I asked him what the most significant change in North Korea was after the mass starvation of the mid-90s.

It was the reorganization of North Korean society’s class system. According to him, there are currently six levels of classes forming in North Korea.

First is the top privileged class based on Kim Jong Il. It is the class that feeds and lives on Kim Jong Il’s administrative funds, all kinds of support coming in from South Korea, and extractions from civilians.

The second is the power class engaging in the area of foreign currency earning activity. A portion of money gained from the foreign currency earning business is offered to the Kim Jong Il regime and the rest are accumulated as their own wealth.

The third is the “moneybag” class who has earned money from exchanges with the products from Jangmadang and China. They use “violence” and “money,” like the Russian mafia, to secure the commercial rights of each region via the Jangmadang.

The fourth is the class whose sustenance depends on provisions. It can be deduced that people in the middle-class take up approximately 20~30% of the civilian population.

The fifth is the common class who depend on Jangmadang and individual patches. Approximately 60% of the total population falls into this class. They live day to day on their labor power.

The lowest class is the elderly, the handicapped, Kotjebi (begging children), city migrants, and diseased patients.

The most outstanding class is the 5th class. They are a class who has started living independently without depending on the Kim Jong Il regime and counts as 60% of the population.

South Korean administration believes that there is a need to seek a North Korean policy while considering the size and characteristics of the lower class.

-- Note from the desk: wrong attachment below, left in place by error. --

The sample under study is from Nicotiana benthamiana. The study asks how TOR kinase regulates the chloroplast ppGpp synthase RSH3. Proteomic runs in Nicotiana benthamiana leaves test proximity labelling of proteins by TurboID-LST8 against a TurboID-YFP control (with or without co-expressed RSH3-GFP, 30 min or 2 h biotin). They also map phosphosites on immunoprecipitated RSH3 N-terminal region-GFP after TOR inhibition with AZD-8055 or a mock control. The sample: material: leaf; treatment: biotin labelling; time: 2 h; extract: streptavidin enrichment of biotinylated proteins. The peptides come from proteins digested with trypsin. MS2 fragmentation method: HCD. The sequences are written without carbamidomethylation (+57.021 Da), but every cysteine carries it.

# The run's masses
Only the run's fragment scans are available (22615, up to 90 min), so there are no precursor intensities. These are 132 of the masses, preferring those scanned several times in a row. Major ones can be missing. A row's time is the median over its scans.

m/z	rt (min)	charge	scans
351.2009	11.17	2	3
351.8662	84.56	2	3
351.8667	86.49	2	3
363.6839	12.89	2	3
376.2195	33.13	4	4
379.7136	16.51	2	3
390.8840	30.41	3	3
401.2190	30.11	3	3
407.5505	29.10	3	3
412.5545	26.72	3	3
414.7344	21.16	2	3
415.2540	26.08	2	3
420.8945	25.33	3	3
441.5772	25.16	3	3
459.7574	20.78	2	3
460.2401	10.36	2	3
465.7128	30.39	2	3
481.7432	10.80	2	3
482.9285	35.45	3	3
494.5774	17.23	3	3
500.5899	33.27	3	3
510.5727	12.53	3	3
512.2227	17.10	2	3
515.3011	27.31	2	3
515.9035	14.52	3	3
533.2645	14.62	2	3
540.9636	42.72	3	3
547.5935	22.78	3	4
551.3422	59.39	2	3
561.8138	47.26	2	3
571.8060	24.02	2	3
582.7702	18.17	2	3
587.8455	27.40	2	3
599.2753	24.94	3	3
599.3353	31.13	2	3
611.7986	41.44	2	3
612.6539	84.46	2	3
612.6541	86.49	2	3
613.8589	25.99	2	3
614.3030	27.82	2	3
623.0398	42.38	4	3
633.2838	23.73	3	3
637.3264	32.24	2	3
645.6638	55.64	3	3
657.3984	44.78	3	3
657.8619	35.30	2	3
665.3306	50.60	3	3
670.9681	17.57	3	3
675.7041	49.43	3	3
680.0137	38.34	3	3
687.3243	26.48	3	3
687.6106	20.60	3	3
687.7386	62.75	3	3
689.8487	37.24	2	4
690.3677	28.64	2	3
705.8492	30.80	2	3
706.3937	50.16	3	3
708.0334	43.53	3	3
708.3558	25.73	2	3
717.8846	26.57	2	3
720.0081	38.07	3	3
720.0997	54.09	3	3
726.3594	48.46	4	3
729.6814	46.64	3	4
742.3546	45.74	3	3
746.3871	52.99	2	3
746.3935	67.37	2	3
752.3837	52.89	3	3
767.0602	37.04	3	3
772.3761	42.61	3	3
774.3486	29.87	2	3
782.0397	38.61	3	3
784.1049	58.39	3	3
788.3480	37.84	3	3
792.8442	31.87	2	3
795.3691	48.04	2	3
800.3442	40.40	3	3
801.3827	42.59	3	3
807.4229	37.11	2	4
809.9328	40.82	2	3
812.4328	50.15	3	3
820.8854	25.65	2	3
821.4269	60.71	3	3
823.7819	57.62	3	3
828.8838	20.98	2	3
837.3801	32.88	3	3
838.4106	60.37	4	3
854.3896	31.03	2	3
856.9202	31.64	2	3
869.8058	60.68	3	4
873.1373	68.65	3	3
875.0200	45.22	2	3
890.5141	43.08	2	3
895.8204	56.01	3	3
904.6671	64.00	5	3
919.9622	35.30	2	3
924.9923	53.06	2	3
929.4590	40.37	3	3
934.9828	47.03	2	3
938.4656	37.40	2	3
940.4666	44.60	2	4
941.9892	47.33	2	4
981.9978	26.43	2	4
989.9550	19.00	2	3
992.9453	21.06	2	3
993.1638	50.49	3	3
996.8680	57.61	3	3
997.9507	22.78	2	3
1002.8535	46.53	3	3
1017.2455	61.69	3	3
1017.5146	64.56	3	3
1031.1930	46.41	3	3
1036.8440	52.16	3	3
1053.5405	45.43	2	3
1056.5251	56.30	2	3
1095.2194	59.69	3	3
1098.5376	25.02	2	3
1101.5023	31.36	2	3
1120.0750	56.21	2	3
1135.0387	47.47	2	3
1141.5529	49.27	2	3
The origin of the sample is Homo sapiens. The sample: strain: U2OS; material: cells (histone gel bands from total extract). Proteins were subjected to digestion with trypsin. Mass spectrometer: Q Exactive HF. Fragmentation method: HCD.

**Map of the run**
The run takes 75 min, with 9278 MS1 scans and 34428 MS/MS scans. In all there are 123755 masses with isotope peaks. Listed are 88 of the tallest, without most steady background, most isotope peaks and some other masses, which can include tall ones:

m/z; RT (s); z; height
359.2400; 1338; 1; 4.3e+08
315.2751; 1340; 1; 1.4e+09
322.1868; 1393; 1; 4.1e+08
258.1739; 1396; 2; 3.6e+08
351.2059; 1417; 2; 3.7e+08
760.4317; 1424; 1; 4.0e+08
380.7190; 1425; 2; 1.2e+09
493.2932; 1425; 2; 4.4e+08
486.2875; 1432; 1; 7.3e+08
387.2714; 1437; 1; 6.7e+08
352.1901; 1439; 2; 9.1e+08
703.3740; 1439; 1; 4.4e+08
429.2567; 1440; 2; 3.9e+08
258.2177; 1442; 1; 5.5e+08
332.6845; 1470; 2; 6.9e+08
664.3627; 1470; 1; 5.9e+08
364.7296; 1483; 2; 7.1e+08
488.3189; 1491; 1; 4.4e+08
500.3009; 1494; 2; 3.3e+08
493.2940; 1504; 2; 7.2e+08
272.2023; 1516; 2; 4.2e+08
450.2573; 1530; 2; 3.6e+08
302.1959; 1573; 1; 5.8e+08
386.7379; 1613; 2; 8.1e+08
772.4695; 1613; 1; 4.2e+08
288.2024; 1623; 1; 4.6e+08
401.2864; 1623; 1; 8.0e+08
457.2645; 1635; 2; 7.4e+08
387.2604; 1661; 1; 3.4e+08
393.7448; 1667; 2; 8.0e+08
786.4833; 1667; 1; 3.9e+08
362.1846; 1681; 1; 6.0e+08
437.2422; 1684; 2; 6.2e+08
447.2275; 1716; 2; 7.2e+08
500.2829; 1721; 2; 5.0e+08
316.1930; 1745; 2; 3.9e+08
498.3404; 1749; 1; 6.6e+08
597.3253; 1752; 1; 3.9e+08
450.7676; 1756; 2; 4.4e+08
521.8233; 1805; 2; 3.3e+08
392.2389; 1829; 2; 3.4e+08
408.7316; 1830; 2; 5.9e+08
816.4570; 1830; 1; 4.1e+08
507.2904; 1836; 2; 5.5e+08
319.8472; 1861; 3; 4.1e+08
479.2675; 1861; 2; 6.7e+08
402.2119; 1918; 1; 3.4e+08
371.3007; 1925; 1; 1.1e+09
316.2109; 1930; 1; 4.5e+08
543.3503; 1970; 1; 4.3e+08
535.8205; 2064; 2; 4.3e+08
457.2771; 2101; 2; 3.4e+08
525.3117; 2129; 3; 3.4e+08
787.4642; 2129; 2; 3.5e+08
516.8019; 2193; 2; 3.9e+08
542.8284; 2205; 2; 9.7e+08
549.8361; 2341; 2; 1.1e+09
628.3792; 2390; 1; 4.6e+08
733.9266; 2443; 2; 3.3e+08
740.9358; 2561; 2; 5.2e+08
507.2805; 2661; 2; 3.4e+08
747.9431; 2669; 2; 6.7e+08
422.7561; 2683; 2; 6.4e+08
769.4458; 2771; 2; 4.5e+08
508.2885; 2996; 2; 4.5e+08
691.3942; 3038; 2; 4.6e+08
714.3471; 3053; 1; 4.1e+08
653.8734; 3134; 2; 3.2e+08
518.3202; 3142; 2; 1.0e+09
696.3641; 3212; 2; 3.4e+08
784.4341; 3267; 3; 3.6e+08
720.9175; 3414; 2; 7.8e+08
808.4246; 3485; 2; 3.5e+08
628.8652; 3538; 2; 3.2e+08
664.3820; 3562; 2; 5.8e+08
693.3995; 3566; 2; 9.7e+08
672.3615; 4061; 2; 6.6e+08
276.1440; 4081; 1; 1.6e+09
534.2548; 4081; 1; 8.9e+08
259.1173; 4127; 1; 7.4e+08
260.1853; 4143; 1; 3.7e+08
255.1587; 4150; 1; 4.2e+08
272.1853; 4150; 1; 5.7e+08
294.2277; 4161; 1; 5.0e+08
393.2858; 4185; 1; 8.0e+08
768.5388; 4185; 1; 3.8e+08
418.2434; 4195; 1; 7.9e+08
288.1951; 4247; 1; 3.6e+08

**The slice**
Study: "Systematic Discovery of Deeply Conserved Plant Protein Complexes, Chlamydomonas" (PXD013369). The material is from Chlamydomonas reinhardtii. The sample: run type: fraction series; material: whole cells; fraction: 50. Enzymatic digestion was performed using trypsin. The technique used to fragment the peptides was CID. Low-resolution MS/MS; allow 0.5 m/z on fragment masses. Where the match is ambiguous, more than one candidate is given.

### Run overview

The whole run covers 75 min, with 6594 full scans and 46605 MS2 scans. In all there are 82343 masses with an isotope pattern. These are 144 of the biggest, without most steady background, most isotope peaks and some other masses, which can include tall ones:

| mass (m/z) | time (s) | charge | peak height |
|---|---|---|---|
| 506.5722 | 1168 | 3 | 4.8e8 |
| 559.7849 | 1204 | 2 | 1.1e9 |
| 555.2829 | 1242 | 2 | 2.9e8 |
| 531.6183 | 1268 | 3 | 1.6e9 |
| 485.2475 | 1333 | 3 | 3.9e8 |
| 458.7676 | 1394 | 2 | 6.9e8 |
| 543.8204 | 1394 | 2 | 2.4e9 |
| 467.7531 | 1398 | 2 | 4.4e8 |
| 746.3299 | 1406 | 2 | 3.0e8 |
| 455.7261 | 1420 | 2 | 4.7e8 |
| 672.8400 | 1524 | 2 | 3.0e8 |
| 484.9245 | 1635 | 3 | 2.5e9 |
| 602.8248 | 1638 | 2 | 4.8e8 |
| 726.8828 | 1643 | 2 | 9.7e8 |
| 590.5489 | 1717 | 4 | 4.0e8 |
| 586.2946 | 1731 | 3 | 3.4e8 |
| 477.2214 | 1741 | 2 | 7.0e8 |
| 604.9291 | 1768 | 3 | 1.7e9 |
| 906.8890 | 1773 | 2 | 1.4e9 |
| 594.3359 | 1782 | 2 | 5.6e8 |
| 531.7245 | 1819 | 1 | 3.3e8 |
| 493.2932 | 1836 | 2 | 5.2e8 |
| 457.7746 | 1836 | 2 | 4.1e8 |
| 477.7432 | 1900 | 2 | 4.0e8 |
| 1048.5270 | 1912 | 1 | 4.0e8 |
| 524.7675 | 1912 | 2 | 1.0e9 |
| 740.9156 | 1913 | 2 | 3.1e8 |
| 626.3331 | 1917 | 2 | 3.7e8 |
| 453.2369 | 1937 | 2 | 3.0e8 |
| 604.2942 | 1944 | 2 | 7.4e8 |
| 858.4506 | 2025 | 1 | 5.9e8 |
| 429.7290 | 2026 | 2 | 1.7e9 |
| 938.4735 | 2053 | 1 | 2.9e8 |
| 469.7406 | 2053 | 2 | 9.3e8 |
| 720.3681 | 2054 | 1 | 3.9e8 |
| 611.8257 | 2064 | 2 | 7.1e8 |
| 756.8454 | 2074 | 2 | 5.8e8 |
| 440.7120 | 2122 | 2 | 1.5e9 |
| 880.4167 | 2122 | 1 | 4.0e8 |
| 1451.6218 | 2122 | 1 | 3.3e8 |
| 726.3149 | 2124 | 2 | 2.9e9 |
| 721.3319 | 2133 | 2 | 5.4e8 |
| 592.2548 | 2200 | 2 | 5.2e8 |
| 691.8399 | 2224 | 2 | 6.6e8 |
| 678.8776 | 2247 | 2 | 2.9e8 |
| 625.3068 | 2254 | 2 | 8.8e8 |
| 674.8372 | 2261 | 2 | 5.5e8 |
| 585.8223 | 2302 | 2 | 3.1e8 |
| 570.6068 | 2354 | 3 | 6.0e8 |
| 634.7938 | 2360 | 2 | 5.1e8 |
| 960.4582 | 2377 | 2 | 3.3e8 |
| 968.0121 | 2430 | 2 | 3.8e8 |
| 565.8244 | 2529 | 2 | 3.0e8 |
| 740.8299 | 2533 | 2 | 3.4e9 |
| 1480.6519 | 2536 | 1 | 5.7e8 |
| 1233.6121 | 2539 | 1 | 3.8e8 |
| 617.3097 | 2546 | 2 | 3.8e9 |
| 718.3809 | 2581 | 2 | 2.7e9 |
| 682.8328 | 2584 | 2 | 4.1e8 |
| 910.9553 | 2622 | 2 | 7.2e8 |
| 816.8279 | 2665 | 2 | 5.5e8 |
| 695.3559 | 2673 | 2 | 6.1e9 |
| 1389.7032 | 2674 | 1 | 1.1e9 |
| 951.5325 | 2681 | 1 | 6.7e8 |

That is, direct support or loans to the North Korean government should be reduced and a direct commercial transaction with North Korean citizens should be increased. Gradually, Kim Jong Il regime’s political position should be weakened and the status of self-sufficient lower-class citizens have to be elevated. This can become an important foundation for North Korean society’s move towards a market economy.

The second eye-catching element is the most venerable people in the lower class. Approximately 10% of people who fall under this class are humanitarian aid recipients of our government and international society. The latter two have steadily continued their support to them.

Despite this, according to a recent North Korean source, a significant amount of people are suffering from malnutrition among those who have been admitted to hospitals, long term reeducation camps, and concentration camps for beggar children. Why are such events occurring?

The defector said that when the rice that the South Korean government sends arrives at the North Korean harbor, North Korean authorities or organizations immediately sell them for money.